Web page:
Amnesty slams zero prosecutions for rape in military custody

[TamilNet, Monday, 28 January 2002, 12:48 GMT]
Complaints of rape in custody by army, police and navy officials increased markedly in Sri Lanka last year, Amnesty International said in a new report published Monday. Amnesty said rapes in the context of armed conflict "are now recognized as a war crime and, when committed on a systematic basis or large scale, a crime against humanity."

The London-based organisation urged the new United National Front government to honour pledges made in its election manifesto with regards to the rights of women, while - in a separate statement Monday - hailing as a "landmark judgement" the decision of the Supreme Court to award compensation to a Tamil woman who was raped by six military personnel - who are however yet to be prosecuted for the attack in Colomboin June 2001.

Velu Arshadevi was on January 25 granted Rs. 150,000 by the Supreme Court as compensation for the attack by three soldiers and three police officers who have been bailed.

"This is a landmark judgement. It is the first time that the court has awarded compensation to a rape victim, confirming that rape in custody constitutes torture," Amnesty International said in a statement on the ruling. "If [the case] were to go to trial, it would set another precedent, constituting the first prosecution of members of the security forces in relation to rape in custody."

amnestylogo.gif"During 2001, Sri Lanka saw a marked increase in allegations of rape in custody, particularly by the army, police and navy. Most incidents have occurred in the context of the conflict between the security forces and the Liberation Tigers," Amnesty said in its report.

"Among the victims of rape by the security forces are many internally displaced women, women who admit being or having been members of the LTTE and female relatives of members or suspected male members of the LTTE," Amnesty said.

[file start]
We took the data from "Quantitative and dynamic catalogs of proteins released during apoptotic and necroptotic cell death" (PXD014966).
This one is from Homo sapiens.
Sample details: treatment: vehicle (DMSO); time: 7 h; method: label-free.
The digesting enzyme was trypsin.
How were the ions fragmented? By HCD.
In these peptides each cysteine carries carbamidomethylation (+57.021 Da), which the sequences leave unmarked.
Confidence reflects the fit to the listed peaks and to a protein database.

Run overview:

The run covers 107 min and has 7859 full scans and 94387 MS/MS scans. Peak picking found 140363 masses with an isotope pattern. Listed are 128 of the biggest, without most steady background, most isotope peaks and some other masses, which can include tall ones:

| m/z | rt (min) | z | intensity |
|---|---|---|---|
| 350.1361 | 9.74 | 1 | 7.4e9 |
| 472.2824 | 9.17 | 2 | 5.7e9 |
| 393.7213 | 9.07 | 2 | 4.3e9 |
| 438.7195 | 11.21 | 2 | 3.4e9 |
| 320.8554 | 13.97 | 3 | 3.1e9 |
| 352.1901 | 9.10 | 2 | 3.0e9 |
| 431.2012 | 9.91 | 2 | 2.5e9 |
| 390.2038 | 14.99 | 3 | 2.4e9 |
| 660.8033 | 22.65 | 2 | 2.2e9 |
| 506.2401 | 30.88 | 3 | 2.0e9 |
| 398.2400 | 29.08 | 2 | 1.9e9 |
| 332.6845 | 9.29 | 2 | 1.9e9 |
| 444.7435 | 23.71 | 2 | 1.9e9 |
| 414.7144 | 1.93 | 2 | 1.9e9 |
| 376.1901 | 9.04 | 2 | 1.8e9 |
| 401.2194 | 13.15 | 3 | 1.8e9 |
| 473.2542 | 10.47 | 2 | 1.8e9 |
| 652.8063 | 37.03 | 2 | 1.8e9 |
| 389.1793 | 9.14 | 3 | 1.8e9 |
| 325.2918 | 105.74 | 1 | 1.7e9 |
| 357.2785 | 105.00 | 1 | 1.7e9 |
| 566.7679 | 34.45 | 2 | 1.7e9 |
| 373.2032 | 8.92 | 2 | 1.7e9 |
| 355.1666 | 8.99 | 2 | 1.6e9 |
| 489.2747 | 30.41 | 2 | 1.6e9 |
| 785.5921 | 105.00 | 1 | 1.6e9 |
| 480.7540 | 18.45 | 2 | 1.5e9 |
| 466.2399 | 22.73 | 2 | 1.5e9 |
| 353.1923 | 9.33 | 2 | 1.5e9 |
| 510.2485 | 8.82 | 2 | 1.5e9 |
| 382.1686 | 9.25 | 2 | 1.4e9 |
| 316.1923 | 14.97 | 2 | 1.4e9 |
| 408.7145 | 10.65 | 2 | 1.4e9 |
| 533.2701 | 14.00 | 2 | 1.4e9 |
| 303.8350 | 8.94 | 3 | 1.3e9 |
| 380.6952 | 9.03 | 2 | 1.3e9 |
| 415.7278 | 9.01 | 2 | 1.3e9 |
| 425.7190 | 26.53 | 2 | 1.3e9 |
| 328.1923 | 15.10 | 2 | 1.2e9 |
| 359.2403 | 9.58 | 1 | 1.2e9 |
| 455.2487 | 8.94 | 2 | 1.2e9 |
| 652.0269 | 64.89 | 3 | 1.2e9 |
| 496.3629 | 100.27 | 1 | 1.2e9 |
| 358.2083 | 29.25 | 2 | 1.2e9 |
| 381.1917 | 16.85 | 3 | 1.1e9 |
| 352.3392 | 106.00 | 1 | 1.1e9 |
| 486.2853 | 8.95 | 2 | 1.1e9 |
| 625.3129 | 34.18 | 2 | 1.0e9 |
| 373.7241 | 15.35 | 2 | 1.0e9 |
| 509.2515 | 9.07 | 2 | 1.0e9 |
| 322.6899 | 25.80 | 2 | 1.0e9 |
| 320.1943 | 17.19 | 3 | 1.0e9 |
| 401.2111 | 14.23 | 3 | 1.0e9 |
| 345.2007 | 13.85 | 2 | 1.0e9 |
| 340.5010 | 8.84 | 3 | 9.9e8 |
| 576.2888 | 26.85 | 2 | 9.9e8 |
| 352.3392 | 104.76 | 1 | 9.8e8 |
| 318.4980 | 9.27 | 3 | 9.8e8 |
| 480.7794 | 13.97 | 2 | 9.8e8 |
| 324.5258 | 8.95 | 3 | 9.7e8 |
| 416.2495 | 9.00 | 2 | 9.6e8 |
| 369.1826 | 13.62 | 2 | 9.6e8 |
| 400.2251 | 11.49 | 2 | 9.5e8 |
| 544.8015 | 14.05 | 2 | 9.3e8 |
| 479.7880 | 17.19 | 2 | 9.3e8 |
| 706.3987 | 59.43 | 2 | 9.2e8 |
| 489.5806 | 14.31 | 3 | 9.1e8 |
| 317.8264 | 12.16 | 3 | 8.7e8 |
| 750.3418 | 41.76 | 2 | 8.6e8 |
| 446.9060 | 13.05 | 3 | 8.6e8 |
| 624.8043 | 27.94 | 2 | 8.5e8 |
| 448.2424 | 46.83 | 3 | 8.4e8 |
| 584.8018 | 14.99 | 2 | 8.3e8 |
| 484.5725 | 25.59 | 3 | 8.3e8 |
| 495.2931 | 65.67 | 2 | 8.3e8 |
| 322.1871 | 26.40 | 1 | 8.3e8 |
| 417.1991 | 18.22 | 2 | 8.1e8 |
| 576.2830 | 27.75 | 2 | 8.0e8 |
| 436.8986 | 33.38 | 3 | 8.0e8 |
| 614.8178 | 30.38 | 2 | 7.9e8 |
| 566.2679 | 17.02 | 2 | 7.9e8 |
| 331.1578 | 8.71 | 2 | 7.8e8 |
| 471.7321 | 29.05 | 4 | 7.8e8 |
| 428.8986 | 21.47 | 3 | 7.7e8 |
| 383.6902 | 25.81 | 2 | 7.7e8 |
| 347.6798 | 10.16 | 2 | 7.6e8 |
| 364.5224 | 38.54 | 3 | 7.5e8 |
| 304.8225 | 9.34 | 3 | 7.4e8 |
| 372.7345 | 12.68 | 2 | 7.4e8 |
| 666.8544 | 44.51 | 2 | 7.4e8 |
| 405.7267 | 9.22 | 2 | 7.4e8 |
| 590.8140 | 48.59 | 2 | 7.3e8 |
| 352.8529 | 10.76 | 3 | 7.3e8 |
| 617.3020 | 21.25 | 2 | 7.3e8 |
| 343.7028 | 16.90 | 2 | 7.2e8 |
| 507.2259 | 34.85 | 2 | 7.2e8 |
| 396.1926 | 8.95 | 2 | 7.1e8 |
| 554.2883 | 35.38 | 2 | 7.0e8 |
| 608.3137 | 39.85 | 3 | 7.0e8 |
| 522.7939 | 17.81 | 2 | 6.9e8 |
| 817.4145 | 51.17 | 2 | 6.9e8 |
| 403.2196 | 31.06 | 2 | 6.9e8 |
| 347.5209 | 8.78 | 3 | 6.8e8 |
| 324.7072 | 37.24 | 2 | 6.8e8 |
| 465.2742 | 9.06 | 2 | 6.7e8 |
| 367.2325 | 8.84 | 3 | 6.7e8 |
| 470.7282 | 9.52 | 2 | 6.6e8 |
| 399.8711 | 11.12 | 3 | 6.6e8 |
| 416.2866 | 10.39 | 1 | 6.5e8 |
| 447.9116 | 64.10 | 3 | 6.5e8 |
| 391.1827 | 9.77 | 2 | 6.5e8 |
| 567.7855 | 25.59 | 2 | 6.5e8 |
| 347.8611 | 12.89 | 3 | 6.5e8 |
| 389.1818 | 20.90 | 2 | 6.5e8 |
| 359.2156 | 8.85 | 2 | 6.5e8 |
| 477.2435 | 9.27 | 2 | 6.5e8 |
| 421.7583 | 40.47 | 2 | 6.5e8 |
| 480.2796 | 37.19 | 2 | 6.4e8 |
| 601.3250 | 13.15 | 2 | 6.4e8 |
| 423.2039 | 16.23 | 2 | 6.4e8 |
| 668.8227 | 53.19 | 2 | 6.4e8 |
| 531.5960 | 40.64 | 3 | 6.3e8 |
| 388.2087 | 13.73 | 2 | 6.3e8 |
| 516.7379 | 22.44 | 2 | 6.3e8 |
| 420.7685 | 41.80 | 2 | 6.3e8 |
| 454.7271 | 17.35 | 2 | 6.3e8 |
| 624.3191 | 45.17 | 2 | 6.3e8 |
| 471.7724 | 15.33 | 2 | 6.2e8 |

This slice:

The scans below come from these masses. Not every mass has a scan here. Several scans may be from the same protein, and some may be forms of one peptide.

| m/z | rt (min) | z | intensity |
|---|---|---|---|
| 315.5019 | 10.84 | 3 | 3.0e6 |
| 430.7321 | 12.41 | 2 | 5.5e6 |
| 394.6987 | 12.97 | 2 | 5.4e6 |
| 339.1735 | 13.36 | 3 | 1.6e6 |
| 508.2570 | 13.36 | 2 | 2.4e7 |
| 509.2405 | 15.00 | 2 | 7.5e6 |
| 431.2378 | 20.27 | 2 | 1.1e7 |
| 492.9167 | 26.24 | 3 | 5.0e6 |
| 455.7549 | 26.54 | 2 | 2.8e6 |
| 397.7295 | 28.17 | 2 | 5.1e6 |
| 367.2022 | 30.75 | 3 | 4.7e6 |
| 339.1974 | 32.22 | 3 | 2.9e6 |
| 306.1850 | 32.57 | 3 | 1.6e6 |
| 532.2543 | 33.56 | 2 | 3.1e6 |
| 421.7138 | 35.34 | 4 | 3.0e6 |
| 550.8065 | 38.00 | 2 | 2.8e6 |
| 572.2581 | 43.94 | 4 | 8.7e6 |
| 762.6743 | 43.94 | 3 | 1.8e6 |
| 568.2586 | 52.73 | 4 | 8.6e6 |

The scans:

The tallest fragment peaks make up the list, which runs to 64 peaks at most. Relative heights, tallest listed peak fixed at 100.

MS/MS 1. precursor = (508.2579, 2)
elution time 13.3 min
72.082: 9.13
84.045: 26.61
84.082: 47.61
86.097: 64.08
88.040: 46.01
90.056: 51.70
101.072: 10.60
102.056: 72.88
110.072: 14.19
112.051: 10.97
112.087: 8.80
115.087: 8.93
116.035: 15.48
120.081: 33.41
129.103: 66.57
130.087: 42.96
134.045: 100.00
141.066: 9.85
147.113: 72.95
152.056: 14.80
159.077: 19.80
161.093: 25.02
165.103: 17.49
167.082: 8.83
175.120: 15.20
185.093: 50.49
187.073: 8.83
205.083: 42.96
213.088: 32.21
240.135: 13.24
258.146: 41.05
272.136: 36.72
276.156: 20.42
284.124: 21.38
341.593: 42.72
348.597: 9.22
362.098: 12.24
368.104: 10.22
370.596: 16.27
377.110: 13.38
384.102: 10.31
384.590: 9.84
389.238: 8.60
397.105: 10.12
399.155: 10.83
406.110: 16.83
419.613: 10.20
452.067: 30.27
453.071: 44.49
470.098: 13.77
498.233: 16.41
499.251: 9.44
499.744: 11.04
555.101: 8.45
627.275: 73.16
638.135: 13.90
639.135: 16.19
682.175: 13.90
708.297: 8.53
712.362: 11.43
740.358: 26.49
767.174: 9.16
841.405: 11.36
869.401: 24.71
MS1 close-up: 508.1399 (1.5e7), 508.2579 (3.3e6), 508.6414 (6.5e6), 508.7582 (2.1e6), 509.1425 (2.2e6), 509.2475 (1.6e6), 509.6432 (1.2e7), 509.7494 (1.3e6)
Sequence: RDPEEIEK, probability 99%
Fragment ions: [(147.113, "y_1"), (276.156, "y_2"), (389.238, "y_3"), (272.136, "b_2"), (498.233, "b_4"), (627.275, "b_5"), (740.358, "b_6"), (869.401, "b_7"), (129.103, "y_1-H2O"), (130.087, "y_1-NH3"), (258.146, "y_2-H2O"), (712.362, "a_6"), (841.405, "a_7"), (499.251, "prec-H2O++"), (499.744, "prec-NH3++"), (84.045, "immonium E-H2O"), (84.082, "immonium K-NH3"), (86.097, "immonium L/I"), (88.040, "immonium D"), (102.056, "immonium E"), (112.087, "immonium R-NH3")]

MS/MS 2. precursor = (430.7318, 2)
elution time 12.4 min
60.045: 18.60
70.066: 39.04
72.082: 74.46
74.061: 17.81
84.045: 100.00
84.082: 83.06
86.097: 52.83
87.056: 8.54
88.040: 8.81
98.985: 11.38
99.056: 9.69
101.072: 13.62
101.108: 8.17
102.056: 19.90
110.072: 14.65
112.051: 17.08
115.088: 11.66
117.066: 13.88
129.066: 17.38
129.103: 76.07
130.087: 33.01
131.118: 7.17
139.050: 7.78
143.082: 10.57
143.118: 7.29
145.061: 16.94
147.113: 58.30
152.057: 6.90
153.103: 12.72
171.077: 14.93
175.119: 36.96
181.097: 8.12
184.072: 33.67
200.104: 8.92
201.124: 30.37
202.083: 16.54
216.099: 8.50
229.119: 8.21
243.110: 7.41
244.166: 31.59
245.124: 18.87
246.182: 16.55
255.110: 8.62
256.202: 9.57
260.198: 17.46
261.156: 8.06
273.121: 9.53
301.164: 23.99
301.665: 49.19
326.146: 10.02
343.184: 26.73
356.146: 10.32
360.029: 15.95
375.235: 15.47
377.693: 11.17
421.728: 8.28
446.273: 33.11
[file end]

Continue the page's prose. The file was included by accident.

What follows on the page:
The organization said it has evidence of cases where women in custody were blindfolded, beaten, had their clothes forcibly removed and were raped. "Some reports of rape in custody concern children as young as 14."

While welcoming several measures, including the introduction of tough prison sentences for those committing rape in custody and gang rape, Amnesty International is urging the authorities to take additional measures for the prevention of rape in custody and the proper investigation of alleged incidents.

"However, despite these initiatives, the fact remains that to date no one has been found guilty by a court of law in relation to charges of torture or rape in custody in Sri Lanka," Amnesty said. "Not a single member of the security forces has ever been found guilty of rape in custody." However, one successful prosecution has been brought in a case where the victim of rape was also murdered, it said.

In the 16-page document, Amnesty International sets out the reasons why the role of the police, magistrates and doctors in the early stages of criminal investigations should be reviewed to ensure that evidence is safeguarded and chances for a successful prosecution increased.

The organisation protested the lack of progress in investigations. Alarmed at the apparent rise in reports of rape, Amnesty International on 4 April 2001 wrote to the President of Sri Lanka, Chandrika Kumaratunga, urging her to take action to stop rape by security forces and bring perpetrators to justice.

"To date, no response has been received to the appeal," Amnesty noted, adding that the appeal followed reports of rape by security forces in Mannar, Batticaloa, Negombo and Jaffna,.

In a similar vein, in March 2000, the United Nations Special Rapporteur on violence against women, who herself is a Sri Lankan national, expressed grave concern over the lack of serious investigation into allegations of gang rape and murder of women and girls.